It can also be very helpful to identify investors for filling capacity gaps in your organization. This is especially true for young businesses that may need advice on how to scale successfully. Finding an investor with experience in a specific sector or area of business can be key to growth. It can also be helpful to find a well networked investor, as they can serve as vital advocates for you and your business and make valuable connections to other key stakeholders in the industry. A well connected investor can often provide capacity-building support through intermediaries in their network.


Another aspect of “smart money” is to stay consistent with your company’s financial and social goals. Do not change your pitch to fit what you think investors want to hear because that can lead to committing your business to pursue strategies that don’t benefit the goals of your business. It can even mean signing up for strategies and activities that distract from your bottom line. Being consistent in your messaging throughout all conversations will help to identify an investor that is a good fit for the business rather than one that changes the course of your business in directions that weaken, rather than strengthen, it.


Know the Investment Process


Before committing to any funding, make sure you know and truly understand what will be expected of you and your team. Particularly, understanding the due diligence process can help you plan the level of effort and staff capacity you will need to successfully secure investment. Many investors, especially in venture capital, have rigorous due diligence processes requiring time-intensive commitments from the entrepreneur. Know the timeline of the process and the type of information you will be required to share, and weigh the time and resources it will take to complete the process against the size and structure of the investment. You may occasionally find that what is required of you is more burdensome and resource intensive than the money is worth.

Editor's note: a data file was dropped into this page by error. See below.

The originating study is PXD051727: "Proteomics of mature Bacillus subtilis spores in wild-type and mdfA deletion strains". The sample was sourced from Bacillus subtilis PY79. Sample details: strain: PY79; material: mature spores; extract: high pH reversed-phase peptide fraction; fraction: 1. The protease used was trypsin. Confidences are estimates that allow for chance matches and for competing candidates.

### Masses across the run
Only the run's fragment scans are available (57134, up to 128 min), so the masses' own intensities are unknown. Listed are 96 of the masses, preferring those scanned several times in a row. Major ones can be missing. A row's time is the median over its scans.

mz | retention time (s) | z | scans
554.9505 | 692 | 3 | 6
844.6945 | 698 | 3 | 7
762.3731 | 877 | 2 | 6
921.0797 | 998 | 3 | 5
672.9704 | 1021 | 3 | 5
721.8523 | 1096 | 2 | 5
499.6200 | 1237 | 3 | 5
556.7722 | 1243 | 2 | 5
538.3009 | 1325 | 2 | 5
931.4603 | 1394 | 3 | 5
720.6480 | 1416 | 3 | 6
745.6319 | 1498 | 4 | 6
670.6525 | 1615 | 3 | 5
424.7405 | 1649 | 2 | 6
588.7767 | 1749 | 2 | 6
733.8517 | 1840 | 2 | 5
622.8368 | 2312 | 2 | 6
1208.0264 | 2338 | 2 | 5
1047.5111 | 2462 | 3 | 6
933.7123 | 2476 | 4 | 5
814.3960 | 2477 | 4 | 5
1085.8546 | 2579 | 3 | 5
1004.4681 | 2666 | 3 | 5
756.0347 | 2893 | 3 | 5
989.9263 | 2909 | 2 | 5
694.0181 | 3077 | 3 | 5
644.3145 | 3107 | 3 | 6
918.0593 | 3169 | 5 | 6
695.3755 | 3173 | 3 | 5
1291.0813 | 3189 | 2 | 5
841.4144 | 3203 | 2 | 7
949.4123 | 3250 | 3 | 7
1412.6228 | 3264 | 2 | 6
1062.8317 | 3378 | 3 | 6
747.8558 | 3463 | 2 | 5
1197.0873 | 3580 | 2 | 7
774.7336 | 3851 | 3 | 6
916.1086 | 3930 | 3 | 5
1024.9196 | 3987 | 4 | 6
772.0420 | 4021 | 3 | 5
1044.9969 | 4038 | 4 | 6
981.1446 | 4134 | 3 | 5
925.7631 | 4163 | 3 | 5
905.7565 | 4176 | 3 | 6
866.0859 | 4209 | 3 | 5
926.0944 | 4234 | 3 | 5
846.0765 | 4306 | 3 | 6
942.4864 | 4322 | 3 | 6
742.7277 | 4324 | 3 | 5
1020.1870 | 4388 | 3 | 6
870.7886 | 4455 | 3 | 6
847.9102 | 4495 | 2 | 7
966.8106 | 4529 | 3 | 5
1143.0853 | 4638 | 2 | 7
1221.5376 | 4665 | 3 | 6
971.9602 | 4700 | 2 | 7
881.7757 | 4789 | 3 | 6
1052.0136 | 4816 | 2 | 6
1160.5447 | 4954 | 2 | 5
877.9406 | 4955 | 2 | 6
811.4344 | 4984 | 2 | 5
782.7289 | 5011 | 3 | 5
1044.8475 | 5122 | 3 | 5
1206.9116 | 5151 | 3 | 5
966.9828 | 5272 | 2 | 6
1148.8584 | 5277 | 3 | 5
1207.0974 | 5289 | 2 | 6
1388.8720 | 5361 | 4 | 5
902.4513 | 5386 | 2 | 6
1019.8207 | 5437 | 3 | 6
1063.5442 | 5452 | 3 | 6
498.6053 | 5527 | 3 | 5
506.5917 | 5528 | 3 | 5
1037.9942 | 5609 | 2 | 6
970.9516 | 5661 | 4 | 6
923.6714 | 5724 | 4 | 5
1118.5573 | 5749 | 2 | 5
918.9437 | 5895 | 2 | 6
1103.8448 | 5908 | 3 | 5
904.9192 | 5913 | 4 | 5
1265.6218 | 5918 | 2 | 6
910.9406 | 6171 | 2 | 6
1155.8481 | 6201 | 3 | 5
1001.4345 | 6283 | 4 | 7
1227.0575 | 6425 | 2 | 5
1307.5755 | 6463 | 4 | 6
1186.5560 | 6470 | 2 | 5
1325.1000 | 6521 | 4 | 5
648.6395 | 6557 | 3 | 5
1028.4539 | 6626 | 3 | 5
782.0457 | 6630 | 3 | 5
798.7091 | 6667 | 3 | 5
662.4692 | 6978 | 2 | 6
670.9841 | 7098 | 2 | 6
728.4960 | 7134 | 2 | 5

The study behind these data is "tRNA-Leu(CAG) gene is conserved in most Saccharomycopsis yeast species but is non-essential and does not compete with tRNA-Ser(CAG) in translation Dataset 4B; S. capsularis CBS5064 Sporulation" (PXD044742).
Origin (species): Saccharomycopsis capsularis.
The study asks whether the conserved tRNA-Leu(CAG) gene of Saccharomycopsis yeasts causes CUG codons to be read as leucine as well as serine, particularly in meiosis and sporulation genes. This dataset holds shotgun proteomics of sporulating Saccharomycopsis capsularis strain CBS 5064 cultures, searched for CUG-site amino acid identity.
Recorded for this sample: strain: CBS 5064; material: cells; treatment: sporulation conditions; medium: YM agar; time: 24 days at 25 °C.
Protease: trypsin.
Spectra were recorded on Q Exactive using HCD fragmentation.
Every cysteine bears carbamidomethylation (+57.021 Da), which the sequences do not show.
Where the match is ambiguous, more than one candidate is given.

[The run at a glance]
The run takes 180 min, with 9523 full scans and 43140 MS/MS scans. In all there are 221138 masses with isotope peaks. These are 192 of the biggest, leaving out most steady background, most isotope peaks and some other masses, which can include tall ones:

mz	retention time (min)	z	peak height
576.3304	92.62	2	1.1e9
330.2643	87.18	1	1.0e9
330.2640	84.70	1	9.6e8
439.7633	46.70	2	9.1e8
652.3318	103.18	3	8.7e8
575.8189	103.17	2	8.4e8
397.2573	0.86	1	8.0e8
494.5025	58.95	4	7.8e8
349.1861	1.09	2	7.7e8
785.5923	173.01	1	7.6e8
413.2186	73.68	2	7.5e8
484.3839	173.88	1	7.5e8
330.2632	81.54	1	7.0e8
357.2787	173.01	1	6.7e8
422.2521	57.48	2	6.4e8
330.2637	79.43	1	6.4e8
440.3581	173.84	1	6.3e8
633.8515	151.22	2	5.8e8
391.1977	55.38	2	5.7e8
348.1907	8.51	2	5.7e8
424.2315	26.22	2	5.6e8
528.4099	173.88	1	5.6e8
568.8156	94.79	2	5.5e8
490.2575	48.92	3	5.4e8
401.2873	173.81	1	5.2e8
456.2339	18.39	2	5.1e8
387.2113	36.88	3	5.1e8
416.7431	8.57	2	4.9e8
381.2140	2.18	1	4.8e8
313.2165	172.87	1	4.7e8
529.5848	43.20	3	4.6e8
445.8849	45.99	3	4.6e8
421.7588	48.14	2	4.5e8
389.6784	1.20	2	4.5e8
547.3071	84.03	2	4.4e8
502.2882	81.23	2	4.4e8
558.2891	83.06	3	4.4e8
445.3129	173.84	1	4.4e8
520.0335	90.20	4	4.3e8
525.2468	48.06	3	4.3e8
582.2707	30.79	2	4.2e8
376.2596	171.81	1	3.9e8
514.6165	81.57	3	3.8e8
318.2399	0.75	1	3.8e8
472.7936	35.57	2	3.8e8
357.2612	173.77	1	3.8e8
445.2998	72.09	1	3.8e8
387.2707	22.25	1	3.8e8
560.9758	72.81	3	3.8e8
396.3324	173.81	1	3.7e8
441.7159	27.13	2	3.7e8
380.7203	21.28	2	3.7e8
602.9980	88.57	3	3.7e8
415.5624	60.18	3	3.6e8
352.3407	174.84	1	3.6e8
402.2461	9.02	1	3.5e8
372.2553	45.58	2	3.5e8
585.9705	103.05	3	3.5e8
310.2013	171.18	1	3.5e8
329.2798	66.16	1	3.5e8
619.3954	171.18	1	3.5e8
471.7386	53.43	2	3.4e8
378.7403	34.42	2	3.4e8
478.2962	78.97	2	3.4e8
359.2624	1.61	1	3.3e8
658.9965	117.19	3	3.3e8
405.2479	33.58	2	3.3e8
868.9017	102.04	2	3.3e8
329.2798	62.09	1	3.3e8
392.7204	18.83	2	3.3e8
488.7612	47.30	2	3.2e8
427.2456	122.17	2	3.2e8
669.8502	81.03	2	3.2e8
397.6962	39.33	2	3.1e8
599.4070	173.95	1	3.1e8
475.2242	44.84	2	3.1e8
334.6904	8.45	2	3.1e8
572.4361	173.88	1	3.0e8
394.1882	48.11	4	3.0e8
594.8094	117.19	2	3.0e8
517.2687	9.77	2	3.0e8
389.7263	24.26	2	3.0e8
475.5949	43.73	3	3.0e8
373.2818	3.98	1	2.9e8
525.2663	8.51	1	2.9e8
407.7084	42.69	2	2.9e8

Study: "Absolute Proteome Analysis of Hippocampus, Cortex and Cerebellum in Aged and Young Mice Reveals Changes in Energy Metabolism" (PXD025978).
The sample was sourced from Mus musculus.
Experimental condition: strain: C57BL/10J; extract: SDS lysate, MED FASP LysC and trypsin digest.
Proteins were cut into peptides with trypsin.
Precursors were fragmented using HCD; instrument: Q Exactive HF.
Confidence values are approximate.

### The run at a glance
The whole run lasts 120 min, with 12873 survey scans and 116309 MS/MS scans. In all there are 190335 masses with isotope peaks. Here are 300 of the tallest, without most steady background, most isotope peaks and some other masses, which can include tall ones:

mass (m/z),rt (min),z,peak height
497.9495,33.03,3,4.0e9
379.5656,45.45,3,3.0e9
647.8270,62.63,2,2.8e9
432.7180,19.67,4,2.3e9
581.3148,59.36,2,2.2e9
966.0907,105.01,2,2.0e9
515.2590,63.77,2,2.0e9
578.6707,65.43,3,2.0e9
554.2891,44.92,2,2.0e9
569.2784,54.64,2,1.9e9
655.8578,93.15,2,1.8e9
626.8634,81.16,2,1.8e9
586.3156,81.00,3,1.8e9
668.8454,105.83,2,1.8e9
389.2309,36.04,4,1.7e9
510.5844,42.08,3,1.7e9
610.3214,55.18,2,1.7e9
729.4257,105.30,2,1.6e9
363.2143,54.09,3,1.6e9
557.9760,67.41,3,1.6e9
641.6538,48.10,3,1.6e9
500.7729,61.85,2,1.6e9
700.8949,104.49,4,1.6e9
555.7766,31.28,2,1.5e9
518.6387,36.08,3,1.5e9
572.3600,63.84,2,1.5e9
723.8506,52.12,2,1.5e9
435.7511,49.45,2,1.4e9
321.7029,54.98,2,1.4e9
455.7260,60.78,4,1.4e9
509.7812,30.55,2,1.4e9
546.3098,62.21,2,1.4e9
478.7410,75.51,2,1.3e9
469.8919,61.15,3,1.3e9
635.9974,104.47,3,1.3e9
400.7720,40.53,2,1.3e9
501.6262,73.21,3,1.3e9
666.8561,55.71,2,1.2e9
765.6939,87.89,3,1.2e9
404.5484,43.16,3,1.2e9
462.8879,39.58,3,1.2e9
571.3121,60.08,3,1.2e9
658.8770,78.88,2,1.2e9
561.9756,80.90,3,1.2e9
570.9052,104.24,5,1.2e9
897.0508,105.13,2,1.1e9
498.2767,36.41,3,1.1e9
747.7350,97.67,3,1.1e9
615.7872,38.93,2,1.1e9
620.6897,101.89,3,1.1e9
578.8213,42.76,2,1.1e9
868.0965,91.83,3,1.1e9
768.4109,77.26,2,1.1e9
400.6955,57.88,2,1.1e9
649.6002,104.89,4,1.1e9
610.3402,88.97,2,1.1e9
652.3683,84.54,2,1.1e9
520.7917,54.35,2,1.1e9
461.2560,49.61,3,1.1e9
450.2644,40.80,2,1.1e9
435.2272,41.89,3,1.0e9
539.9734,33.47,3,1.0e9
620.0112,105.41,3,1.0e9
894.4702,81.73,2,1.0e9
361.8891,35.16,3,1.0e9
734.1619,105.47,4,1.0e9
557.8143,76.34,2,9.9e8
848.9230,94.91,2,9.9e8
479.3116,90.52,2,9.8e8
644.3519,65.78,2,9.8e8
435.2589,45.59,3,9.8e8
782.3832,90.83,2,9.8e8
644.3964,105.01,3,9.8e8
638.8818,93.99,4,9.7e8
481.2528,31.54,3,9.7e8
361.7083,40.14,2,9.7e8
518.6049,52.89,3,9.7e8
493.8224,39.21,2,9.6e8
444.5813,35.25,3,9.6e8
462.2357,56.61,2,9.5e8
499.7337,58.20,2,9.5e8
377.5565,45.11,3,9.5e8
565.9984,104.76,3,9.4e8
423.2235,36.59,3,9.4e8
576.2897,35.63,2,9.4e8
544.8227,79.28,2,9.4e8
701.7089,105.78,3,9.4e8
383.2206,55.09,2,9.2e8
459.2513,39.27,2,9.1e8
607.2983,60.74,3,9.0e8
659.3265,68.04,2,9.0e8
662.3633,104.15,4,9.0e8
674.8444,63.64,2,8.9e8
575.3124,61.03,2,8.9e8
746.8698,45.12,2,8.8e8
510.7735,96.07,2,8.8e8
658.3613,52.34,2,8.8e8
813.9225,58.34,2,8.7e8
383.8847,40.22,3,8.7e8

As you progress through due diligence, it is also critical to set expectations for relationship management, communication, and reporting between all parties early on. Ask up front how involved the investor expects to be in your business. As mentioned earlier, experienced and well-connected investors can be key to business growth, while a highly hands-on investor without the right experiences or networks can turn out to be oppressive and counteract growth. Setting expectations early on will ensure a successful relationship between you and your investor.


Some More Resources


Knowing where to start, being smart about the type of investment (and investor) you pursue, and knowing the actual investment process are just three of many for businesses to consider. Talk to other entrepreneurs and seek their advice for success or learn from their stories of failure. There are also many online tools and resources available that can help set you up for a successful investment experience. Here are just a few we learned about at SOCAP:

  • Accelerator Selection Tool: An online listing of accelerator programs, some that include investment, are together in one easy-to-search listing! Find out why it was developed, and how it works, here.